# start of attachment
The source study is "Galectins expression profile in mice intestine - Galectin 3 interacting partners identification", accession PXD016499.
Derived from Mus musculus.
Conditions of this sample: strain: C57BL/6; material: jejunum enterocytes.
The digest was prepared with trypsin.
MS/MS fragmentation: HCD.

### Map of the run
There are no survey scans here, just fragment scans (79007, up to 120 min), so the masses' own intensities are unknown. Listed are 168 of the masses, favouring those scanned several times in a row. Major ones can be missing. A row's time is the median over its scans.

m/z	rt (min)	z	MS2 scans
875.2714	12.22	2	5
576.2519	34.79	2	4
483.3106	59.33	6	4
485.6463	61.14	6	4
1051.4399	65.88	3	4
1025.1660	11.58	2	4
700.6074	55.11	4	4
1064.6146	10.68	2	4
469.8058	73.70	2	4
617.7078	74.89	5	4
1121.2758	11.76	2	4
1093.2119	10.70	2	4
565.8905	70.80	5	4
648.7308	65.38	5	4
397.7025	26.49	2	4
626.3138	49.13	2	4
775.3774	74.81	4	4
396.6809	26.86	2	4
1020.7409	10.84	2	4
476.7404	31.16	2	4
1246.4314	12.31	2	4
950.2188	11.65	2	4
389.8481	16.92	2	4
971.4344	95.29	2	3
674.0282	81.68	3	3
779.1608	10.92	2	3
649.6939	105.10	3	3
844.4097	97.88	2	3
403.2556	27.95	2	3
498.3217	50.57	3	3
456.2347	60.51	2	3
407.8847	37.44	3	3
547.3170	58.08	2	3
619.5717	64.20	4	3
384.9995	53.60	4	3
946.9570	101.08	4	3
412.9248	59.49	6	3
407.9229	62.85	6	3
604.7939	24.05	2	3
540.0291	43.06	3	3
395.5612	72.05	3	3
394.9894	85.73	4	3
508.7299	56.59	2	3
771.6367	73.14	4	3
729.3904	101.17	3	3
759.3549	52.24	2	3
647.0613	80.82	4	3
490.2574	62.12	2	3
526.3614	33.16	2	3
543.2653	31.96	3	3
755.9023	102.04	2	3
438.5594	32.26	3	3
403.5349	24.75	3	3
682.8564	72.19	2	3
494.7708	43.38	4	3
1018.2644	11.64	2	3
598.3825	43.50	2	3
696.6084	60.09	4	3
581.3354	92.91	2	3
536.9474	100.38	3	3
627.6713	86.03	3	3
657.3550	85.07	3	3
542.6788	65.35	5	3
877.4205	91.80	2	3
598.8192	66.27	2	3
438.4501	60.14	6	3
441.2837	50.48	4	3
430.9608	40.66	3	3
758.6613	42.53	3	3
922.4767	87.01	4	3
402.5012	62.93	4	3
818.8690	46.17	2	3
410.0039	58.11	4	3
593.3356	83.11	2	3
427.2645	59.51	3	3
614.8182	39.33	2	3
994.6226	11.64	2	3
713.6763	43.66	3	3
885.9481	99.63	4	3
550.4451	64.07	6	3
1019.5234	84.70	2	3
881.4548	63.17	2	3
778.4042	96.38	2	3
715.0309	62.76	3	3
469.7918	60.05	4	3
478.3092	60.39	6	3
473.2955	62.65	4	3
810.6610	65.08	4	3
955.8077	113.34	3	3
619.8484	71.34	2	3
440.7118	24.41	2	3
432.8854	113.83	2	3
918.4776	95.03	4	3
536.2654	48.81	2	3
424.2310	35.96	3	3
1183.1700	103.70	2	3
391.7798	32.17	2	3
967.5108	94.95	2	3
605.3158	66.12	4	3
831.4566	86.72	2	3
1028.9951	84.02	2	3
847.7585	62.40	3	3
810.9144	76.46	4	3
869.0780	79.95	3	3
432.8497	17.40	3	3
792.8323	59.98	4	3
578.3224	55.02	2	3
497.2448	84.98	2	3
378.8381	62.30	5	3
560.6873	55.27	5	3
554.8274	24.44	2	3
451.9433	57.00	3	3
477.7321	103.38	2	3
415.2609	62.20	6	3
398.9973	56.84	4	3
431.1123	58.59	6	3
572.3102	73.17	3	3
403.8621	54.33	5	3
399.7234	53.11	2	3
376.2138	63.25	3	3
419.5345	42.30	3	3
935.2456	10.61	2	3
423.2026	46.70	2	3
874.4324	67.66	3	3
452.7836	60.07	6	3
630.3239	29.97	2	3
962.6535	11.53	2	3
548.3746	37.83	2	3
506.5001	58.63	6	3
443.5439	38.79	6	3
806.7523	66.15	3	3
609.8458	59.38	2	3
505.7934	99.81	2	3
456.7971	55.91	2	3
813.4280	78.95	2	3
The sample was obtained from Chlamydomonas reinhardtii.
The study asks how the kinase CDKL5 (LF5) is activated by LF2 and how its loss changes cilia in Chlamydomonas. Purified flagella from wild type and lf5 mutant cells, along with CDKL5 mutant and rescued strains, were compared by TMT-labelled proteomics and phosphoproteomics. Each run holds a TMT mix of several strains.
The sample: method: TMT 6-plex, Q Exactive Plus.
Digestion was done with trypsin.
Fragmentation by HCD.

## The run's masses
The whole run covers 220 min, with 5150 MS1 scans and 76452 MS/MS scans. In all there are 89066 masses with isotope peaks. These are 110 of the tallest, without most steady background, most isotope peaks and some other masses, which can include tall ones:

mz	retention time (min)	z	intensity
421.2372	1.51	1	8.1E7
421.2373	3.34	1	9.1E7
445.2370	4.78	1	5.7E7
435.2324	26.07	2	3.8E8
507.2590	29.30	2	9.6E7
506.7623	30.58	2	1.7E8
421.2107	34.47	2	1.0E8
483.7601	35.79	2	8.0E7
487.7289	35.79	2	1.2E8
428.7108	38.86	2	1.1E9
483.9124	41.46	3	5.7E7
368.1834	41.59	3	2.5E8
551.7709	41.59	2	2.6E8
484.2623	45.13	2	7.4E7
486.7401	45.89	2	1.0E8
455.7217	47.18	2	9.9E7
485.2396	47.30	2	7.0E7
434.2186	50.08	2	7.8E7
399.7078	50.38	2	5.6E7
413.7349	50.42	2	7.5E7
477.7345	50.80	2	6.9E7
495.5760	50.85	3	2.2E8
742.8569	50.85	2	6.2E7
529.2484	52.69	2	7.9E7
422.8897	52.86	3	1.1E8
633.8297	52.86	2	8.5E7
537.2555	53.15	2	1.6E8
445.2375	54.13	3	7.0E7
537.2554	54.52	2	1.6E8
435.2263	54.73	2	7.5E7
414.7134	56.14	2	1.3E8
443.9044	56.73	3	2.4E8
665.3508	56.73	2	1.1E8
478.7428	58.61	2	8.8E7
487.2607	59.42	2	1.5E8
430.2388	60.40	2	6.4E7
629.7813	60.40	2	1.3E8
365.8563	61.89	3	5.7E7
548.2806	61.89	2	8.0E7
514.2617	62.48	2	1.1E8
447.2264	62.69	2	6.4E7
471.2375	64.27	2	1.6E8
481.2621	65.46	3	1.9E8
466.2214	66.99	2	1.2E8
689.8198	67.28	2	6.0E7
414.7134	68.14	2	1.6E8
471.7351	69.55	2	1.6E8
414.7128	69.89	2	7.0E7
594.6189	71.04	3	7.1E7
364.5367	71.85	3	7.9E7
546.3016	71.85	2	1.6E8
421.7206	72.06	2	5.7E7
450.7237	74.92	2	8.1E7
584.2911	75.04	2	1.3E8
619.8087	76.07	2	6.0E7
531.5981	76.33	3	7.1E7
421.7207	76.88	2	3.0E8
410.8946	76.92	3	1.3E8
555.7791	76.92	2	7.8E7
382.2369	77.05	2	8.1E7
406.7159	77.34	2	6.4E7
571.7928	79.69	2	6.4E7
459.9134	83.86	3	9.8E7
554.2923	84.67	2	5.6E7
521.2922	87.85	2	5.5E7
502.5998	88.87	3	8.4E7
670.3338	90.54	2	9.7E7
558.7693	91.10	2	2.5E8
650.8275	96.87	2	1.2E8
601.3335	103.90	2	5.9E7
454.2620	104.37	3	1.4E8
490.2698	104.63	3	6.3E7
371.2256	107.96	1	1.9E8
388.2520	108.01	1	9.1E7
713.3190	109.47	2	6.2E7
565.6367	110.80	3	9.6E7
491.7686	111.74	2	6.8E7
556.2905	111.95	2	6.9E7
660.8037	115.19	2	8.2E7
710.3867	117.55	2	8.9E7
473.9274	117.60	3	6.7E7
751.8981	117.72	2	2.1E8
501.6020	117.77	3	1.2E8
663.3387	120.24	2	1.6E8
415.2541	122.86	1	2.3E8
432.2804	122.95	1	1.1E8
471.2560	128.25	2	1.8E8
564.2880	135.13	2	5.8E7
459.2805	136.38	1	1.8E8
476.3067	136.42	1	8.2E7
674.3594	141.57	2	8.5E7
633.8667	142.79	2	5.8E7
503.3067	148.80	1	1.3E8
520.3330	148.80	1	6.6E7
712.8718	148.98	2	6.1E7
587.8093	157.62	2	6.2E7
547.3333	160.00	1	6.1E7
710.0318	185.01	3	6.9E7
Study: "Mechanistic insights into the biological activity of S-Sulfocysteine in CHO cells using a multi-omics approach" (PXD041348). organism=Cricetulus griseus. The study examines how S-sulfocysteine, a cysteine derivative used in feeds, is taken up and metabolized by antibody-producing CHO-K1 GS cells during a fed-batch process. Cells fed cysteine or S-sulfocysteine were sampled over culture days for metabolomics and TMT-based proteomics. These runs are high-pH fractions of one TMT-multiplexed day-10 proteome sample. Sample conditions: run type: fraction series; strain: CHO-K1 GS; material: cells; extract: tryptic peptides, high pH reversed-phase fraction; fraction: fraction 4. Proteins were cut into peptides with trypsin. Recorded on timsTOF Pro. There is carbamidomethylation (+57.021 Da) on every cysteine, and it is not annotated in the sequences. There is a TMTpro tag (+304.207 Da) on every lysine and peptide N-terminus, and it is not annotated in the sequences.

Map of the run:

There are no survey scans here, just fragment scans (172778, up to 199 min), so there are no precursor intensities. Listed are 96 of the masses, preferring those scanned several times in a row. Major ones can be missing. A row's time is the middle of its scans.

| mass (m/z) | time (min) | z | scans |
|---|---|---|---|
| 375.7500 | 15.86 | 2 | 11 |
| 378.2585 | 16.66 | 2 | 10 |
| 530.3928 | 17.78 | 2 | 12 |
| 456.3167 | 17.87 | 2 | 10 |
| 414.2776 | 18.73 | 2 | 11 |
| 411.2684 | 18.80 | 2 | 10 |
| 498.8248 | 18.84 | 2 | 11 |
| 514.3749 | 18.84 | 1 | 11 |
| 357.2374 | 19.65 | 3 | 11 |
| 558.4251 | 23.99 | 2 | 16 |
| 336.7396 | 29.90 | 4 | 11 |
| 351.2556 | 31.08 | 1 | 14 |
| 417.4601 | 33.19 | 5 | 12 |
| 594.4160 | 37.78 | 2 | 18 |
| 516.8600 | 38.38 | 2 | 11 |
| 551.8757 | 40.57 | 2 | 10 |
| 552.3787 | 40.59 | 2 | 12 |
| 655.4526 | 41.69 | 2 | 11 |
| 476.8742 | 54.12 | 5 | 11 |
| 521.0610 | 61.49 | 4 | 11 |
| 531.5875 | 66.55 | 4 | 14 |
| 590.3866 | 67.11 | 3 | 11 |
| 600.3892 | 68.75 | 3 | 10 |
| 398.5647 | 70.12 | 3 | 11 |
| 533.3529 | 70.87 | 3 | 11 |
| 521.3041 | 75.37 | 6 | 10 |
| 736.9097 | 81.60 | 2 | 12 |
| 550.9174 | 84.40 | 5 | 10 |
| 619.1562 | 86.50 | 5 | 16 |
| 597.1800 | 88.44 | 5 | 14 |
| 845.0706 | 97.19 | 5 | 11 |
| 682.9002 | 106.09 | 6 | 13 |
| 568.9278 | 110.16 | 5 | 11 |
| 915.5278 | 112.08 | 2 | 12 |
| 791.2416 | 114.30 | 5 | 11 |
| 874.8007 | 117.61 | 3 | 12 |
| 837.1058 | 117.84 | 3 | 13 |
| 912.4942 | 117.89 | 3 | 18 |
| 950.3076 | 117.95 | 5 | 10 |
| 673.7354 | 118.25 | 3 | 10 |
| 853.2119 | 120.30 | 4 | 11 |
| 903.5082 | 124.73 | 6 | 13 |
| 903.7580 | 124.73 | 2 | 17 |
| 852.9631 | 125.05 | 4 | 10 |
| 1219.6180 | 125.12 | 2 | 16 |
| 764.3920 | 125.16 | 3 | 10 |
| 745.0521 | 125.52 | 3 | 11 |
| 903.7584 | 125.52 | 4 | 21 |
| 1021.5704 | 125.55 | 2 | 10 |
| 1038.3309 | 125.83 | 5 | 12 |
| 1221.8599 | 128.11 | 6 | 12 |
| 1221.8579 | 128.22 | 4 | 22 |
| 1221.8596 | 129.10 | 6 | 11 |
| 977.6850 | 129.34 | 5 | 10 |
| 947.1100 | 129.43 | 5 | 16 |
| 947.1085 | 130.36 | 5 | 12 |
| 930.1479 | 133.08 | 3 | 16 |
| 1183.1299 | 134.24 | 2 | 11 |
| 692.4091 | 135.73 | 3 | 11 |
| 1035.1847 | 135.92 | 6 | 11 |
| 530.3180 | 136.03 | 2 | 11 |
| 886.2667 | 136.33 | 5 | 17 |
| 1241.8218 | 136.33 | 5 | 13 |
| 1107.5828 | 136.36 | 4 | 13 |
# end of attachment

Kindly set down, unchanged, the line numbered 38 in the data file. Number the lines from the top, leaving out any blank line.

498.3217	50.57	3	3